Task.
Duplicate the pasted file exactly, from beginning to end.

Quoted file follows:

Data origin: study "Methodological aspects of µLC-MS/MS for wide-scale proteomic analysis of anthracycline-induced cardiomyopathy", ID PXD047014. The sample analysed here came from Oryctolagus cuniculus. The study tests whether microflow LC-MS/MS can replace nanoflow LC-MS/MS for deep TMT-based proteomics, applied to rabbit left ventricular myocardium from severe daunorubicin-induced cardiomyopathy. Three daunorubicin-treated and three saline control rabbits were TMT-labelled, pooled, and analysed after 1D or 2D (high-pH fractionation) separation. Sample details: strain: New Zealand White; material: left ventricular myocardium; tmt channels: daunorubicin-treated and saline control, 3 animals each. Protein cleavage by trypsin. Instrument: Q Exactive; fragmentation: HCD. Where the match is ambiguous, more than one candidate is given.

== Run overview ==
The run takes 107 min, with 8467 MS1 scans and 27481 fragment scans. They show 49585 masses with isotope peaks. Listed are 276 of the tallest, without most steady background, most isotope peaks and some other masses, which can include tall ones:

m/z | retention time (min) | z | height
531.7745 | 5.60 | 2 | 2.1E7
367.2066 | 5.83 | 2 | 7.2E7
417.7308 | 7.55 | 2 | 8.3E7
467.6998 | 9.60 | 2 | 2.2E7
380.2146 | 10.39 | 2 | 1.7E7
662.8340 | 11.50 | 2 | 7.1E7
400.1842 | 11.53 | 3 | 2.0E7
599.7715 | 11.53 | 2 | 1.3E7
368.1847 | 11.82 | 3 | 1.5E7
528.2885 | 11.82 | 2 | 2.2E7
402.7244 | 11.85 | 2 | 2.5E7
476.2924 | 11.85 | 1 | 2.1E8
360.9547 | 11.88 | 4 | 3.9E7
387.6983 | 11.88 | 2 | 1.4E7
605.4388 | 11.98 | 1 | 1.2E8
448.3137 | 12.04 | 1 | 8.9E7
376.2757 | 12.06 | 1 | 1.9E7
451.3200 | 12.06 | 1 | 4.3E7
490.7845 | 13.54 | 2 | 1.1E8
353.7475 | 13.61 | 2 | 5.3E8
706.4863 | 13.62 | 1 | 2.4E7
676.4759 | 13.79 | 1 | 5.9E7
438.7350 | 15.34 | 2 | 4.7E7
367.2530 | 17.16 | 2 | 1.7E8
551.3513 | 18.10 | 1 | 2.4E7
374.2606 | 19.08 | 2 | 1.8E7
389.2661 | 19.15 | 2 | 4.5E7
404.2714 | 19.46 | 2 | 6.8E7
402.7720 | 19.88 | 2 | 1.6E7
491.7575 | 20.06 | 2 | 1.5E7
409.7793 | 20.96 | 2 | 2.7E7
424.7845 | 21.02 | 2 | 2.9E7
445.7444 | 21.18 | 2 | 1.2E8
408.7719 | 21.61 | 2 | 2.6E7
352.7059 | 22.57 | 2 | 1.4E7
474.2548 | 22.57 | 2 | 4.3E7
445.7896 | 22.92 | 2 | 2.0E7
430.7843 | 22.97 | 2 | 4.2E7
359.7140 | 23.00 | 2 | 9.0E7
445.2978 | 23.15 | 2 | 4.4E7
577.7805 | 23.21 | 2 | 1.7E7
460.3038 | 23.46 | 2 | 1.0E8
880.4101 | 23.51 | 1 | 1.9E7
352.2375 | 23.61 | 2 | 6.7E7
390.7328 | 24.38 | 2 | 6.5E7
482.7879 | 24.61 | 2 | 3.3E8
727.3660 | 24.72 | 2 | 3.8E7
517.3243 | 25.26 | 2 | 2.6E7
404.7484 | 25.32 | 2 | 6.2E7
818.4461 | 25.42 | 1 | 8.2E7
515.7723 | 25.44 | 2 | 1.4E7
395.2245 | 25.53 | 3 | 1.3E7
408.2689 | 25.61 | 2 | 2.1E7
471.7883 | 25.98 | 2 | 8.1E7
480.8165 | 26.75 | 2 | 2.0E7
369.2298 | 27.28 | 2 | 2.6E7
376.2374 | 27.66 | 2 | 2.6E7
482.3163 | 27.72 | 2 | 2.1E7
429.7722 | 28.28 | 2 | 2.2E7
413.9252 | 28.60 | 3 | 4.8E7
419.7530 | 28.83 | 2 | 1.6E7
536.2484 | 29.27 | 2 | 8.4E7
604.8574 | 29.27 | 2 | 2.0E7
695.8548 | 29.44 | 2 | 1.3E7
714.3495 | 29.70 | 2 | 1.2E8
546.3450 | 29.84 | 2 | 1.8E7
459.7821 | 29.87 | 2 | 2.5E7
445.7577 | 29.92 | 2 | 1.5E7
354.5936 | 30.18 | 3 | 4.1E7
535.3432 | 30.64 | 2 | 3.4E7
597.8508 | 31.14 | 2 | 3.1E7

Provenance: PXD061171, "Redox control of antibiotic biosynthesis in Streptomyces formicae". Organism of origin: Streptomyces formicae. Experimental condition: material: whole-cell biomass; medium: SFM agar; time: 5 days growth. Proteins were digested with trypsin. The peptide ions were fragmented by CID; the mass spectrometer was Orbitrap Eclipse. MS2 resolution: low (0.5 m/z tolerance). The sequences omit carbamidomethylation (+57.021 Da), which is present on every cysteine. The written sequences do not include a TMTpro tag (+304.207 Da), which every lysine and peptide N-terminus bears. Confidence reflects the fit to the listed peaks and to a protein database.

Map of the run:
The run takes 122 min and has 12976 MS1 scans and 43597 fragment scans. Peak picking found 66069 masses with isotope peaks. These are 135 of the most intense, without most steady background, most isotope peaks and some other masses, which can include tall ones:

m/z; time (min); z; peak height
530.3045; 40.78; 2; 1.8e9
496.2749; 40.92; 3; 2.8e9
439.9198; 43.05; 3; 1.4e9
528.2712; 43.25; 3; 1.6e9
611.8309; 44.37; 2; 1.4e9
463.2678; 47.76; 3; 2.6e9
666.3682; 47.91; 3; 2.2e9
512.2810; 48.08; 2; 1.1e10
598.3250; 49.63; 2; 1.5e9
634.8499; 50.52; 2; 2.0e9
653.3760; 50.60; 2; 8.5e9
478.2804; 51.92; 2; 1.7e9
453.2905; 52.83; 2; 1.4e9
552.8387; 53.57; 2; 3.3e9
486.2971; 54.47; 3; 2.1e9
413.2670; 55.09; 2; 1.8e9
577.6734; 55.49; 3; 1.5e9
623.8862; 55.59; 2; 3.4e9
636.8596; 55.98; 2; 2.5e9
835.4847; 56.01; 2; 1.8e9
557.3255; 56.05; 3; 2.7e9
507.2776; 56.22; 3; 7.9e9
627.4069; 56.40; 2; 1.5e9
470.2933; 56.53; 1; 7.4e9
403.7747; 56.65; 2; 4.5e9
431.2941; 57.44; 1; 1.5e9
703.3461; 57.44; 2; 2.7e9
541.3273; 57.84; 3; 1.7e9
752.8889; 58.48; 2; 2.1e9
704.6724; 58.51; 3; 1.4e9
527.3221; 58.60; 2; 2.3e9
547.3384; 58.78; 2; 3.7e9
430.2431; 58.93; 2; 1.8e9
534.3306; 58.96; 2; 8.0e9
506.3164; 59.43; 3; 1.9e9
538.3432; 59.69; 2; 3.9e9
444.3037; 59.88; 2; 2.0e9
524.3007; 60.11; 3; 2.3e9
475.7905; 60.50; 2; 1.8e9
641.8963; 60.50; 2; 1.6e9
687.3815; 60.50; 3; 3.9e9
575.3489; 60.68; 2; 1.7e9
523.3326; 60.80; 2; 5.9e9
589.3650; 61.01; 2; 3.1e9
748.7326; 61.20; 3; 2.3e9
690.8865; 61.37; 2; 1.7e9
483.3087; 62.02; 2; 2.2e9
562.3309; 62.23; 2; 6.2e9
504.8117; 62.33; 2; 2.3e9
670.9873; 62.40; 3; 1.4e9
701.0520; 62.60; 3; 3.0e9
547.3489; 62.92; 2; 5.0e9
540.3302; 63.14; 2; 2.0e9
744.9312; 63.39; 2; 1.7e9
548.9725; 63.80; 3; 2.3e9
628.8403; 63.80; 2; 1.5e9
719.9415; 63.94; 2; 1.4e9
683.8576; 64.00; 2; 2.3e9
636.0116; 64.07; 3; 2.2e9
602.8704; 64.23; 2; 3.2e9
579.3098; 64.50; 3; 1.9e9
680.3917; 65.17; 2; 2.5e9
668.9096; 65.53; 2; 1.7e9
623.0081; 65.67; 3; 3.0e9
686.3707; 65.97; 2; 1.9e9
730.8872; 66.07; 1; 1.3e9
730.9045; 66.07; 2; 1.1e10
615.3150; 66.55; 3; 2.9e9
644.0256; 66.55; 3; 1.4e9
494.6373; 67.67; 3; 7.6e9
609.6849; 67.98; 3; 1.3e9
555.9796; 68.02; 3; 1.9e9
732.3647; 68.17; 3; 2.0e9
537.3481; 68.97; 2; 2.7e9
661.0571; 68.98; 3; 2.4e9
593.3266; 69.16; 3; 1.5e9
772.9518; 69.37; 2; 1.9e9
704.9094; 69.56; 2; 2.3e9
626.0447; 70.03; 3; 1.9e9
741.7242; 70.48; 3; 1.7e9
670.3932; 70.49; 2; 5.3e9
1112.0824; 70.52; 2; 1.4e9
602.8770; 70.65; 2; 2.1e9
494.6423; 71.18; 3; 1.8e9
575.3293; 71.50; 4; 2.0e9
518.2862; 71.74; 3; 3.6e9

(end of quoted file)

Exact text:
Data origin: study "Methodological aspects of µLC-MS/MS for wide-scale proteomic analysis of anthracycline-induced cardiomyopathy", ID PXD047014. The sample analysed here came from Oryctolagus cuniculus. The study tests whether microflow LC-MS/MS can replace nanoflow LC-MS/MS for deep TMT-based proteomics, applied to rabbit left ventricular myocardium from severe daunorubicin-induced cardiomyopathy. Three daunorubicin-treated and three saline control rabbits were TMT-labelled, pooled, and analysed after 1D or 2D (high-pH fractionation) separation. Sample details: strain: New Zealand White; material: left ventricular myocardium; tmt channels: daunorubicin-treated and saline control, 3 animals each. Protein cleavage by trypsin. Instrument: Q Exactive; fragmentation: HCD. Where the match is ambiguous, more than one candidate is given.

== Run overview ==
The run takes 107 min, with 8467 MS1 scans and 27481 fragment scans. They show 49585 masses with isotope peaks. Listed are 276 of the tallest, without most steady background, most isotope peaks and some other masses, which can include tall ones:

m/z | retention time (min) | z | height
531.7745 | 5.60 | 2 | 2.1E7
367.2066 | 5.83 | 2 | 7.2E7
417.7308 | 7.55 | 2 | 8.3E7
467.6998 | 9.60 | 2 | 2.2E7
380.2146 | 10.39 | 2 | 1.7E7
662.8340 | 11.50 | 2 | 7.1E7
400.1842 | 11.53 | 3 | 2.0E7
599.7715 | 11.53 | 2 | 1.3E7
368.1847 | 11.82 | 3 | 1.5E7
528.2885 | 11.82 | 2 | 2.2E7
402.7244 | 11.85 | 2 | 2.5E7
476.2924 | 11.85 | 1 | 2.1E8
360.9547 | 11.88 | 4 | 3.9E7
387.6983 | 11.88 | 2 | 1.4E7
605.4388 | 11.98 | 1 | 1.2E8
448.3137 | 12.04 | 1 | 8.9E7
376.2757 | 12.06 | 1 | 1.9E7
451.3200 | 12.06 | 1 | 4.3E7
490.7845 | 13.54 | 2 | 1.1E8
353.7475 | 13.61 | 2 | 5.3E8
706.4863 | 13.62 | 1 | 2.4E7
676.4759 | 13.79 | 1 | 5.9E7
438.7350 | 15.34 | 2 | 4.7E7
367.2530 | 17.16 | 2 | 1.7E8
551.3513 | 18.10 | 1 | 2.4E7
374.2606 | 19.08 | 2 | 1.8E7
389.2661 | 19.15 | 2 | 4.5E7
404.2714 | 19.46 | 2 | 6.8E7
402.7720 | 19.88 | 2 | 1.6E7
491.7575 | 20.06 | 2 | 1.5E7
409.7793 | 20.96 | 2 | 2.7E7
424.7845 | 21.02 | 2 | 2.9E7
445.7444 | 21.18 | 2 | 1.2E8
408.7719 | 21.61 | 2 | 2.6E7
352.7059 | 22.57 | 2 | 1.4E7
474.2548 | 22.57 | 2 | 4.3E7
445.7896 | 22.92 | 2 | 2.0E7
430.7843 | 22.97 | 2 | 4.2E7
359.7140 | 23.00 | 2 | 9.0E7
445.2978 | 23.15 | 2 | 4.4E7
577.7805 | 23.21 | 2 | 1.7E7
460.3038 | 23.46 | 2 | 1.0E8
880.4101 | 23.51 | 1 | 1.9E7
352.2375 | 23.61 | 2 | 6.7E7
390.7328 | 24.38 | 2 | 6.5E7
482.7879 | 24.61 | 2 | 3.3E8
727.3660 | 24.72 | 2 | 3.8E7
517.3243 | 25.26 | 2 | 2.6E7
404.7484 | 25.32 | 2 | 6.2E7
818.4461 | 25.42 | 1 | 8.2E7
515.7723 | 25.44 | 2 | 1.4E7
395.2245 | 25.53 | 3 | 1.3E7
408.2689 | 25.61 | 2 | 2.1E7
471.7883 | 25.98 | 2 | 8.1E7
480.8165 | 26.75 | 2 | 2.0E7
369.2298 | 27.28 | 2 | 2.6E7
376.2374 | 27.66 | 2 | 2.6E7
482.3163 | 27.72 | 2 | 2.1E7
429.7722 | 28.28 | 2 | 2.2E7
413.9252 | 28.60 | 3 | 4.8E7
419.7530 | 28.83 | 2 | 1.6E7
536.2484 | 29.27 | 2 | 8.4E7
604.8574 | 29.27 | 2 | 2.0E7
695.8548 | 29.44 | 2 | 1.3E7
714.3495 | 29.70 | 2 | 1.2E8
546.3450 | 29.84 | 2 | 1.8E7
459.7821 | 29.87 | 2 | 2.5E7
445.7577 | 29.92 | 2 | 1.5E7
354.5936 | 30.18 | 3 | 4.1E7
535.3432 | 30.64 | 2 | 3.4E7
597.8508 | 31.14 | 2 | 3.1E7

Provenance: PXD061171, "Redox control of antibiotic biosynthesis in Streptomyces formicae". Organism of origin: Streptomyces formicae. Experimental condition: material: whole-cell biomass; medium: SFM agar; time: 5 days growth. Proteins were digested with trypsin. The peptide ions were fragmented by CID; the mass spectrometer was Orbitrap Eclipse. MS2 resolution: low (0.5 m/z tolerance). The sequences omit carbamidomethylation (+57.021 Da), which is present on every cysteine. The written sequences do not include a TMTpro tag (+304.207 Da), which every lysine and peptide N-terminus bears. Confidence reflects the fit to the listed peaks and to a protein database.

Map of the run:
The run takes 122 min and has 12976 MS1 scans and 43597 fragment scans. Peak picking found 66069 masses with isotope peaks. These are 135 of the most intense, without most steady background, most isotope peaks and some other masses, which can include tall ones:

m/z; time (min); z; peak height
530.3045; 40.78; 2; 1.8e9
496.2749; 40.92; 3; 2.8e9
439.9198; 43.05; 3; 1.4e9
528.2712; 43.25; 3; 1.6e9
611.8309; 44.37; 2; 1.4e9
463.2678; 47.76; 3; 2.6e9
666.3682; 47.91; 3; 2.2e9
512.2810; 48.08; 2; 1.1e10
598.3250; 49.63; 2; 1.5e9
634.8499; 50.52; 2; 2.0e9
653.3760; 50.60; 2; 8.5e9
478.2804; 51.92; 2; 1.7e9
453.2905; 52.83; 2; 1.4e9
552.8387; 53.57; 2; 3.3e9
486.2971; 54.47; 3; 2.1e9
413.2670; 55.09; 2; 1.8e9
577.6734; 55.49; 3; 1.5e9
623.8862; 55.59; 2; 3.4e9
636.8596; 55.98; 2; 2.5e9
835.4847; 56.01; 2; 1.8e9
557.3255; 56.05; 3; 2.7e9
507.2776; 56.22; 3; 7.9e9
627.4069; 56.40; 2; 1.5e9
470.2933; 56.53; 1; 7.4e9
403.7747; 56.65; 2; 4.5e9
431.2941; 57.44; 1; 1.5e9
703.3461; 57.44; 2; 2.7e9
541.3273; 57.84; 3; 1.7e9
752.8889; 58.48; 2; 2.1e9
704.6724; 58.51; 3; 1.4e9
527.3221; 58.60; 2; 2.3e9
547.3384; 58.78; 2; 3.7e9
430.2431; 58.93; 2; 1.8e9
534.3306; 58.96; 2; 8.0e9
506.3164; 59.43; 3; 1.9e9
538.3432; 59.69; 2; 3.9e9
444.3037; 59.88; 2; 2.0e9
524.3007; 60.11; 3; 2.3e9
475.7905; 60.50; 2; 1.8e9
641.8963; 60.50; 2; 1.6e9
687.3815; 60.50; 3; 3.9e9
575.3489; 60.68; 2; 1.7e9
523.3326; 60.80; 2; 5.9e9
589.3650; 61.01; 2; 3.1e9
748.7326; 61.20; 3; 2.3e9
690.8865; 61.37; 2; 1.7e9
483.3087; 62.02; 2; 2.2e9
562.3309; 62.23; 2; 6.2e9
504.8117; 62.33; 2; 2.3e9
670.9873; 62.40; 3; 1.4e9
701.0520; 62.60; 3; 3.0e9
547.3489; 62.92; 2; 5.0e9
540.3302; 63.14; 2; 2.0e9
744.9312; 63.39; 2; 1.7e9
548.9725; 63.80; 3; 2.3e9
628.8403; 63.80; 2; 1.5e9
719.9415; 63.94; 2; 1.4e9
683.8576; 64.00; 2; 2.3e9
636.0116; 64.07; 3; 2.2e9
602.8704; 64.23; 2; 3.2e9
579.3098; 64.50; 3; 1.9e9
680.3917; 65.17; 2; 2.5e9
668.9096; 65.53; 2; 1.7e9
623.0081; 65.67; 3; 3.0e9
686.3707; 65.97; 2; 1.9e9
730.8872; 66.07; 1; 1.3e9
730.9045; 66.07; 2; 1.1e10
615.3150; 66.55; 3; 2.9e9
644.0256; 66.55; 3; 1.4e9
494.6373; 67.67; 3; 7.6e9
609.6849; 67.98; 3; 1.3e9
555.9796; 68.02; 3; 1.9e9
732.3647; 68.17; 3; 2.0e9
537.3481; 68.97; 2; 2.7e9
661.0571; 68.98; 3; 2.4e9
593.3266; 69.16; 3; 1.5e9
772.9518; 69.37; 2; 1.9e9
704.9094; 69.56; 2; 2.3e9
626.0447; 70.03; 3; 1.9e9
741.7242; 70.48; 3; 1.7e9
670.3932; 70.49; 2; 5.3e9
1112.0824; 70.52; 2; 1.4e9
602.8770; 70.65; 2; 2.1e9
494.6423; 71.18; 3; 1.8e9
575.3293; 71.50; 4; 2.0e9
518.2862; 71.74; 3; 3.6e9